After the roundup, I had one of my team do a demo of the Clevertouch boards we rolled out last year, then a learning design / content development showcase which provided an opportunity to share examples of best practice. In the afternoon we had a discussion on the role of ALT and where we sit within it, and a tour of Sunderland’s new anatomy suite. We have a new Anatomage table with a number of additional models, including some fine detail scans which have digitised certain features down to 0.1mm.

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The End is Not Nigh


Pecuniam populo antepone

Yesterday I had the dubious pleasure of catching a bit of Rishi Sunak’s chat with Elon Musk about the future of AI, and it was dreadful. Absolutely no criticality whatsoever, Sunak just blindly accepted everyone Musk told him. This is something which bothers me so much that over the past few months I sort of accidently wrote 2,500 words on why the robots will not be taking over anytime soon, but instead of publishing it here I sent it on to the ALTC Blog for consideration, and it was published today – you can read it here. I should think of the ALTC Blog more often and try to get more of my ramblings published there, it’s been a while. They even gave me a badge.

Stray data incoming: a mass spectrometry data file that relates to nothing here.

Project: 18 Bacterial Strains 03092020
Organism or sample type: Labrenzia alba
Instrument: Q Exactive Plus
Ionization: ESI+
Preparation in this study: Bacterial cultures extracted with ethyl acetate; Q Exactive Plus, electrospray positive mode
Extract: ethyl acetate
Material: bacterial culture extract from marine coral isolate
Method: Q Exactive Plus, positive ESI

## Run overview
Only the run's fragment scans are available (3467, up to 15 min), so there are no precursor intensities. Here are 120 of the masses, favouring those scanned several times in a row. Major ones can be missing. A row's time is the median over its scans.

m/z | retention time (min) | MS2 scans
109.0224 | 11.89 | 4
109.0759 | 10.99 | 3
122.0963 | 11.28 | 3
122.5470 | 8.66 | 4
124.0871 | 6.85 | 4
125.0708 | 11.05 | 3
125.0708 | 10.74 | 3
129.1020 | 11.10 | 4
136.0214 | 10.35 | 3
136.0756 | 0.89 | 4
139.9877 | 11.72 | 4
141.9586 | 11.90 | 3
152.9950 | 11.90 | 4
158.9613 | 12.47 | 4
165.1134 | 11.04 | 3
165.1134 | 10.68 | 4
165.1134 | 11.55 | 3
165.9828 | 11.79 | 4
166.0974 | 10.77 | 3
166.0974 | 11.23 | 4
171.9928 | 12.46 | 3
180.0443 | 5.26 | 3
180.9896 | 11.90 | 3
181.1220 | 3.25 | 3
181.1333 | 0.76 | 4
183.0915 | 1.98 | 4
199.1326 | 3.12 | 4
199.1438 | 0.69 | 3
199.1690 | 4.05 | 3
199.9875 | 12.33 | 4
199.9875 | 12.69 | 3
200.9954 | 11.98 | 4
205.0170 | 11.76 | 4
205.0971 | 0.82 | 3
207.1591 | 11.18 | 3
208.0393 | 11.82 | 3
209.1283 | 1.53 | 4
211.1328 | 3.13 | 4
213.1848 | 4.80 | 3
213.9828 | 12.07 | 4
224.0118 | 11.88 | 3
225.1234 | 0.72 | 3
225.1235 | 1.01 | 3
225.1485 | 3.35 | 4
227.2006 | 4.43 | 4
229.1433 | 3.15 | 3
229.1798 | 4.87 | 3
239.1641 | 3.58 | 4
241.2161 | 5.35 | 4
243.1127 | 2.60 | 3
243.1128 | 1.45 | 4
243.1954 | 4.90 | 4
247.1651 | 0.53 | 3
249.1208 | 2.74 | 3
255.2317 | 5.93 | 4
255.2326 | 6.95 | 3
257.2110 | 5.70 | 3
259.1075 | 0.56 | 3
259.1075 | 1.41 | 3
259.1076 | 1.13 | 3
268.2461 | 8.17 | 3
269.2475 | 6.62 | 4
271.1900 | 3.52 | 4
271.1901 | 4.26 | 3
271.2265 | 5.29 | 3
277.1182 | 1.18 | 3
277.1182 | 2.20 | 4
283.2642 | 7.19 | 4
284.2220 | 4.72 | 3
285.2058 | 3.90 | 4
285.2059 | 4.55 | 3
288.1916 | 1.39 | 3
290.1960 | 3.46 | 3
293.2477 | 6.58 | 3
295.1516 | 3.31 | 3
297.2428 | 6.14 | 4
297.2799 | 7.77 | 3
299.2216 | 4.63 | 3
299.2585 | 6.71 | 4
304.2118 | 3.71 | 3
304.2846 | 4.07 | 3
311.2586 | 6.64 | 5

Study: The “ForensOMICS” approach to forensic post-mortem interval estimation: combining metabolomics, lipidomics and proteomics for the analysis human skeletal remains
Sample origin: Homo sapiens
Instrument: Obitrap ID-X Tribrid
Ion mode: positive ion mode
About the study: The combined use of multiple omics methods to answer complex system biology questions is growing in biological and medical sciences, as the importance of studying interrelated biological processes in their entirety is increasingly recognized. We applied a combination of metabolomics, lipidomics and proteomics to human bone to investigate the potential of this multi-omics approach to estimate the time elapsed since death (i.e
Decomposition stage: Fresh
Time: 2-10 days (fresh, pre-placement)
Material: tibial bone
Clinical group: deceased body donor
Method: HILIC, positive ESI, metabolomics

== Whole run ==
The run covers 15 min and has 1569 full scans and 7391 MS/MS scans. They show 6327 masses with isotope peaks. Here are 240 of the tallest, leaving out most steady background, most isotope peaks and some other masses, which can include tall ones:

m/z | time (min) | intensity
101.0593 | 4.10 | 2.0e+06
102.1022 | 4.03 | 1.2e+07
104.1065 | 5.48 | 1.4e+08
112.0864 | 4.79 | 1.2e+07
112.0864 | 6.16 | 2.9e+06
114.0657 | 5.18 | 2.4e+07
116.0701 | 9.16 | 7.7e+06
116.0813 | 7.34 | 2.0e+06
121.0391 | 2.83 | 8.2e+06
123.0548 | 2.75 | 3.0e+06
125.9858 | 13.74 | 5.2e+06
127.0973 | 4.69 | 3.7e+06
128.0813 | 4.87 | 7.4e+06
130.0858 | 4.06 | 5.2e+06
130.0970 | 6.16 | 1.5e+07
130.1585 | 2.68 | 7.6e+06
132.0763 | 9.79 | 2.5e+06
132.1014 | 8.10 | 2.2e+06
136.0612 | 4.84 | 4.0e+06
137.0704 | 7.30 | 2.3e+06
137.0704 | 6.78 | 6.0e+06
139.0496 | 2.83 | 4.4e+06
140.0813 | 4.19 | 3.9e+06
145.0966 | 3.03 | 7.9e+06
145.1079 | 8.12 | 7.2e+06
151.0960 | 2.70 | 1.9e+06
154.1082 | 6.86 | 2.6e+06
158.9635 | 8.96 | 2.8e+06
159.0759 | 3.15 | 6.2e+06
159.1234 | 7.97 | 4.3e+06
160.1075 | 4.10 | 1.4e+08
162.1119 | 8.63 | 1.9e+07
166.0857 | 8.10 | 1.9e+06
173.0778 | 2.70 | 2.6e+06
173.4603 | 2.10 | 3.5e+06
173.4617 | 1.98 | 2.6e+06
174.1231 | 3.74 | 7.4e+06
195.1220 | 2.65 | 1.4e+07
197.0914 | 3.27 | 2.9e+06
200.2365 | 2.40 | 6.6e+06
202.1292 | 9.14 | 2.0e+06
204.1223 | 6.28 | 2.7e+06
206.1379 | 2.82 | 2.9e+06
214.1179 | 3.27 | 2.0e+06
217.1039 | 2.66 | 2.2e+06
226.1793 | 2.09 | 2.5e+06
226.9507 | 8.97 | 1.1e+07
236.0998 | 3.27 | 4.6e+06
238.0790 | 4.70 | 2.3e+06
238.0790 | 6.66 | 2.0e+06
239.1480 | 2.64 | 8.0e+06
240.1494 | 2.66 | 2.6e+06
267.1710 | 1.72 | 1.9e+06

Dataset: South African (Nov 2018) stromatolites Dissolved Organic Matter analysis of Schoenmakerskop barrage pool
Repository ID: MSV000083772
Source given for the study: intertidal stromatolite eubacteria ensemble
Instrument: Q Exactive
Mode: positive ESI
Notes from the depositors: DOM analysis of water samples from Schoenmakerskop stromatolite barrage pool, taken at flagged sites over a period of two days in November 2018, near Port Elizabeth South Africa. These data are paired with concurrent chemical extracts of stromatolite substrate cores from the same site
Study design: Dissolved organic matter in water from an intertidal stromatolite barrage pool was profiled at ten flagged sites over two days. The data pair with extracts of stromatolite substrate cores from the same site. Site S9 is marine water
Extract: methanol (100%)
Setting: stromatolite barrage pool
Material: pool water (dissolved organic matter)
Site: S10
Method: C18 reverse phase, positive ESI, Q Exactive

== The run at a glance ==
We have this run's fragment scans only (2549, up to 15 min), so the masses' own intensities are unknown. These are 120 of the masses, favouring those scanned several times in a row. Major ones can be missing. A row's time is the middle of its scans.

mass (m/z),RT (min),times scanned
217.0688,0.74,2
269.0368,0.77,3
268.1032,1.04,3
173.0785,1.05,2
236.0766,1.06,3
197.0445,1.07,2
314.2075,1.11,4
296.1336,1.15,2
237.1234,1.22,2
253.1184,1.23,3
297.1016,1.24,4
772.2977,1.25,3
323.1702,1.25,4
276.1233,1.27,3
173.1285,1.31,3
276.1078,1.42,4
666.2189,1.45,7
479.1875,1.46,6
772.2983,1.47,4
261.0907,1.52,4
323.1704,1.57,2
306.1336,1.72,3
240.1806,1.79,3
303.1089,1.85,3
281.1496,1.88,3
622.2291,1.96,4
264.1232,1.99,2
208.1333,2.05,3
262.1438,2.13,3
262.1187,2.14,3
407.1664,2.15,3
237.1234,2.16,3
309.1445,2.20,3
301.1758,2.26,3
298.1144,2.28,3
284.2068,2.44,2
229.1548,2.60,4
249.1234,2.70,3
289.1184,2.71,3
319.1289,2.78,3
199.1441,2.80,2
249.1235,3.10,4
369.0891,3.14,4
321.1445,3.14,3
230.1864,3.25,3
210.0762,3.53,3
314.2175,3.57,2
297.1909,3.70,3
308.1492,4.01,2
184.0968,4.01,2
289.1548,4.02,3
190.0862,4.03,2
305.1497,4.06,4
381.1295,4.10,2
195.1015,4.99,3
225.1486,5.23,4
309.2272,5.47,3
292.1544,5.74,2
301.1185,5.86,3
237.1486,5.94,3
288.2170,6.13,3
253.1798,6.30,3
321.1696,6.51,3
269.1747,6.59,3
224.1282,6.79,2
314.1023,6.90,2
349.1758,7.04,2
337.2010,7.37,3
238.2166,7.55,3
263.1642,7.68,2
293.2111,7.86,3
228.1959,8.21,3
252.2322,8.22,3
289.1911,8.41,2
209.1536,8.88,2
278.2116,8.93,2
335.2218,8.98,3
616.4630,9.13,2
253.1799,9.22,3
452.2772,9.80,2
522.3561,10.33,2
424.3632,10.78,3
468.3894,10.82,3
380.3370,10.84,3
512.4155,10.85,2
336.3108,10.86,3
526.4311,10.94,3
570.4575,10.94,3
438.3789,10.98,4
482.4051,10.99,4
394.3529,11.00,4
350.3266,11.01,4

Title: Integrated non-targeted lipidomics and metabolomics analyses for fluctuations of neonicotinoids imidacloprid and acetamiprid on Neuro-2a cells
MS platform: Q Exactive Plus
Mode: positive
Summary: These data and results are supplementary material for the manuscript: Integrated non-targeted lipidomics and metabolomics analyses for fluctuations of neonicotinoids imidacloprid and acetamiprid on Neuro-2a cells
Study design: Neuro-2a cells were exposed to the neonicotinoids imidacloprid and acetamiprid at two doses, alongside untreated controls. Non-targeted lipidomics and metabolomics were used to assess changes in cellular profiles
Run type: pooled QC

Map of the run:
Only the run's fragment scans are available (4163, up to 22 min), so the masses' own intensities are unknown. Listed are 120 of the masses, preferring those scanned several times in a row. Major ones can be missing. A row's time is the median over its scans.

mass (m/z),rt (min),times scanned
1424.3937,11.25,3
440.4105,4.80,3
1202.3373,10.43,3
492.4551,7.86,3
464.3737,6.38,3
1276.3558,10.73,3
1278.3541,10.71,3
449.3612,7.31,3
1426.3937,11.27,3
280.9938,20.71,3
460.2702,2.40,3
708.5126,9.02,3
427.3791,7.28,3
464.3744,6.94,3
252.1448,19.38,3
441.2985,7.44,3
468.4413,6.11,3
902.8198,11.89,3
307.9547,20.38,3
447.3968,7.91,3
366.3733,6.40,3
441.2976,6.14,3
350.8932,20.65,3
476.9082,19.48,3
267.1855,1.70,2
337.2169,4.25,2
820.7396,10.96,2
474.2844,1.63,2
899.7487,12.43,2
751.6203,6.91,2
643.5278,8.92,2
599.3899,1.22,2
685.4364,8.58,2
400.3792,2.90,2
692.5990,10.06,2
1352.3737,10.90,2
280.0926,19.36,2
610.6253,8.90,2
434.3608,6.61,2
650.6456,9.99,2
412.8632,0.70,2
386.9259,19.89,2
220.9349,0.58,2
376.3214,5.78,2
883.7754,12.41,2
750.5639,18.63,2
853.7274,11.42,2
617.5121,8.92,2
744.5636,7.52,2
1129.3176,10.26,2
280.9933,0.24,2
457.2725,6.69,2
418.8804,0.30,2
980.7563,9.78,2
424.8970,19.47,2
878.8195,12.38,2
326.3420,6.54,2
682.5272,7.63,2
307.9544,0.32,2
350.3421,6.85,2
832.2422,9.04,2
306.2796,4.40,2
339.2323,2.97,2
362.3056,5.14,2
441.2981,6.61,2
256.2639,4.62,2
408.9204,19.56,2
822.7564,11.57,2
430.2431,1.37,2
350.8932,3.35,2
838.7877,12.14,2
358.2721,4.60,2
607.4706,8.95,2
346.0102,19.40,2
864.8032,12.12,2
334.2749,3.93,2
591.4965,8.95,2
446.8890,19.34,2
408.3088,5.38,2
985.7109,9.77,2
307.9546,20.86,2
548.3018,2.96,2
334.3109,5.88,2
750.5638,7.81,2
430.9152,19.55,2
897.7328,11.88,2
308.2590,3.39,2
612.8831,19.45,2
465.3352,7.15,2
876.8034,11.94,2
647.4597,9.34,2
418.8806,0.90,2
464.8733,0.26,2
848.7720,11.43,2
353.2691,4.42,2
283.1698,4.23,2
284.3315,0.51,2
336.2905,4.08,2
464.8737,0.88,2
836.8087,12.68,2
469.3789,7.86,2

Anyway, the short, short version is that no matter how impressive ChatGPT may seem, it’s not doing anything very new or revolutionary, and that particular kind of artificial intelligence has pretty much gone as far as it can. There is absolutely no path from where we are today to general artificial intelligence which can rival or surpass human intelligence. None. Whatsoever. The real threat of AI we should be worried about is how it is being used to displace and make precarious workers in certain industries to further increase the capture of wealth by the top 1%. This is one of the issues which SAG-AFTRA are striking on, specifically the practice of replacing background extras in film and TV with AI generated images. This is the time to be fighting back and supporting campaigns like this, because our politicians are certainty not up to the challenge, even if it does mean you have to wait an extra few months for Dune: Part 2.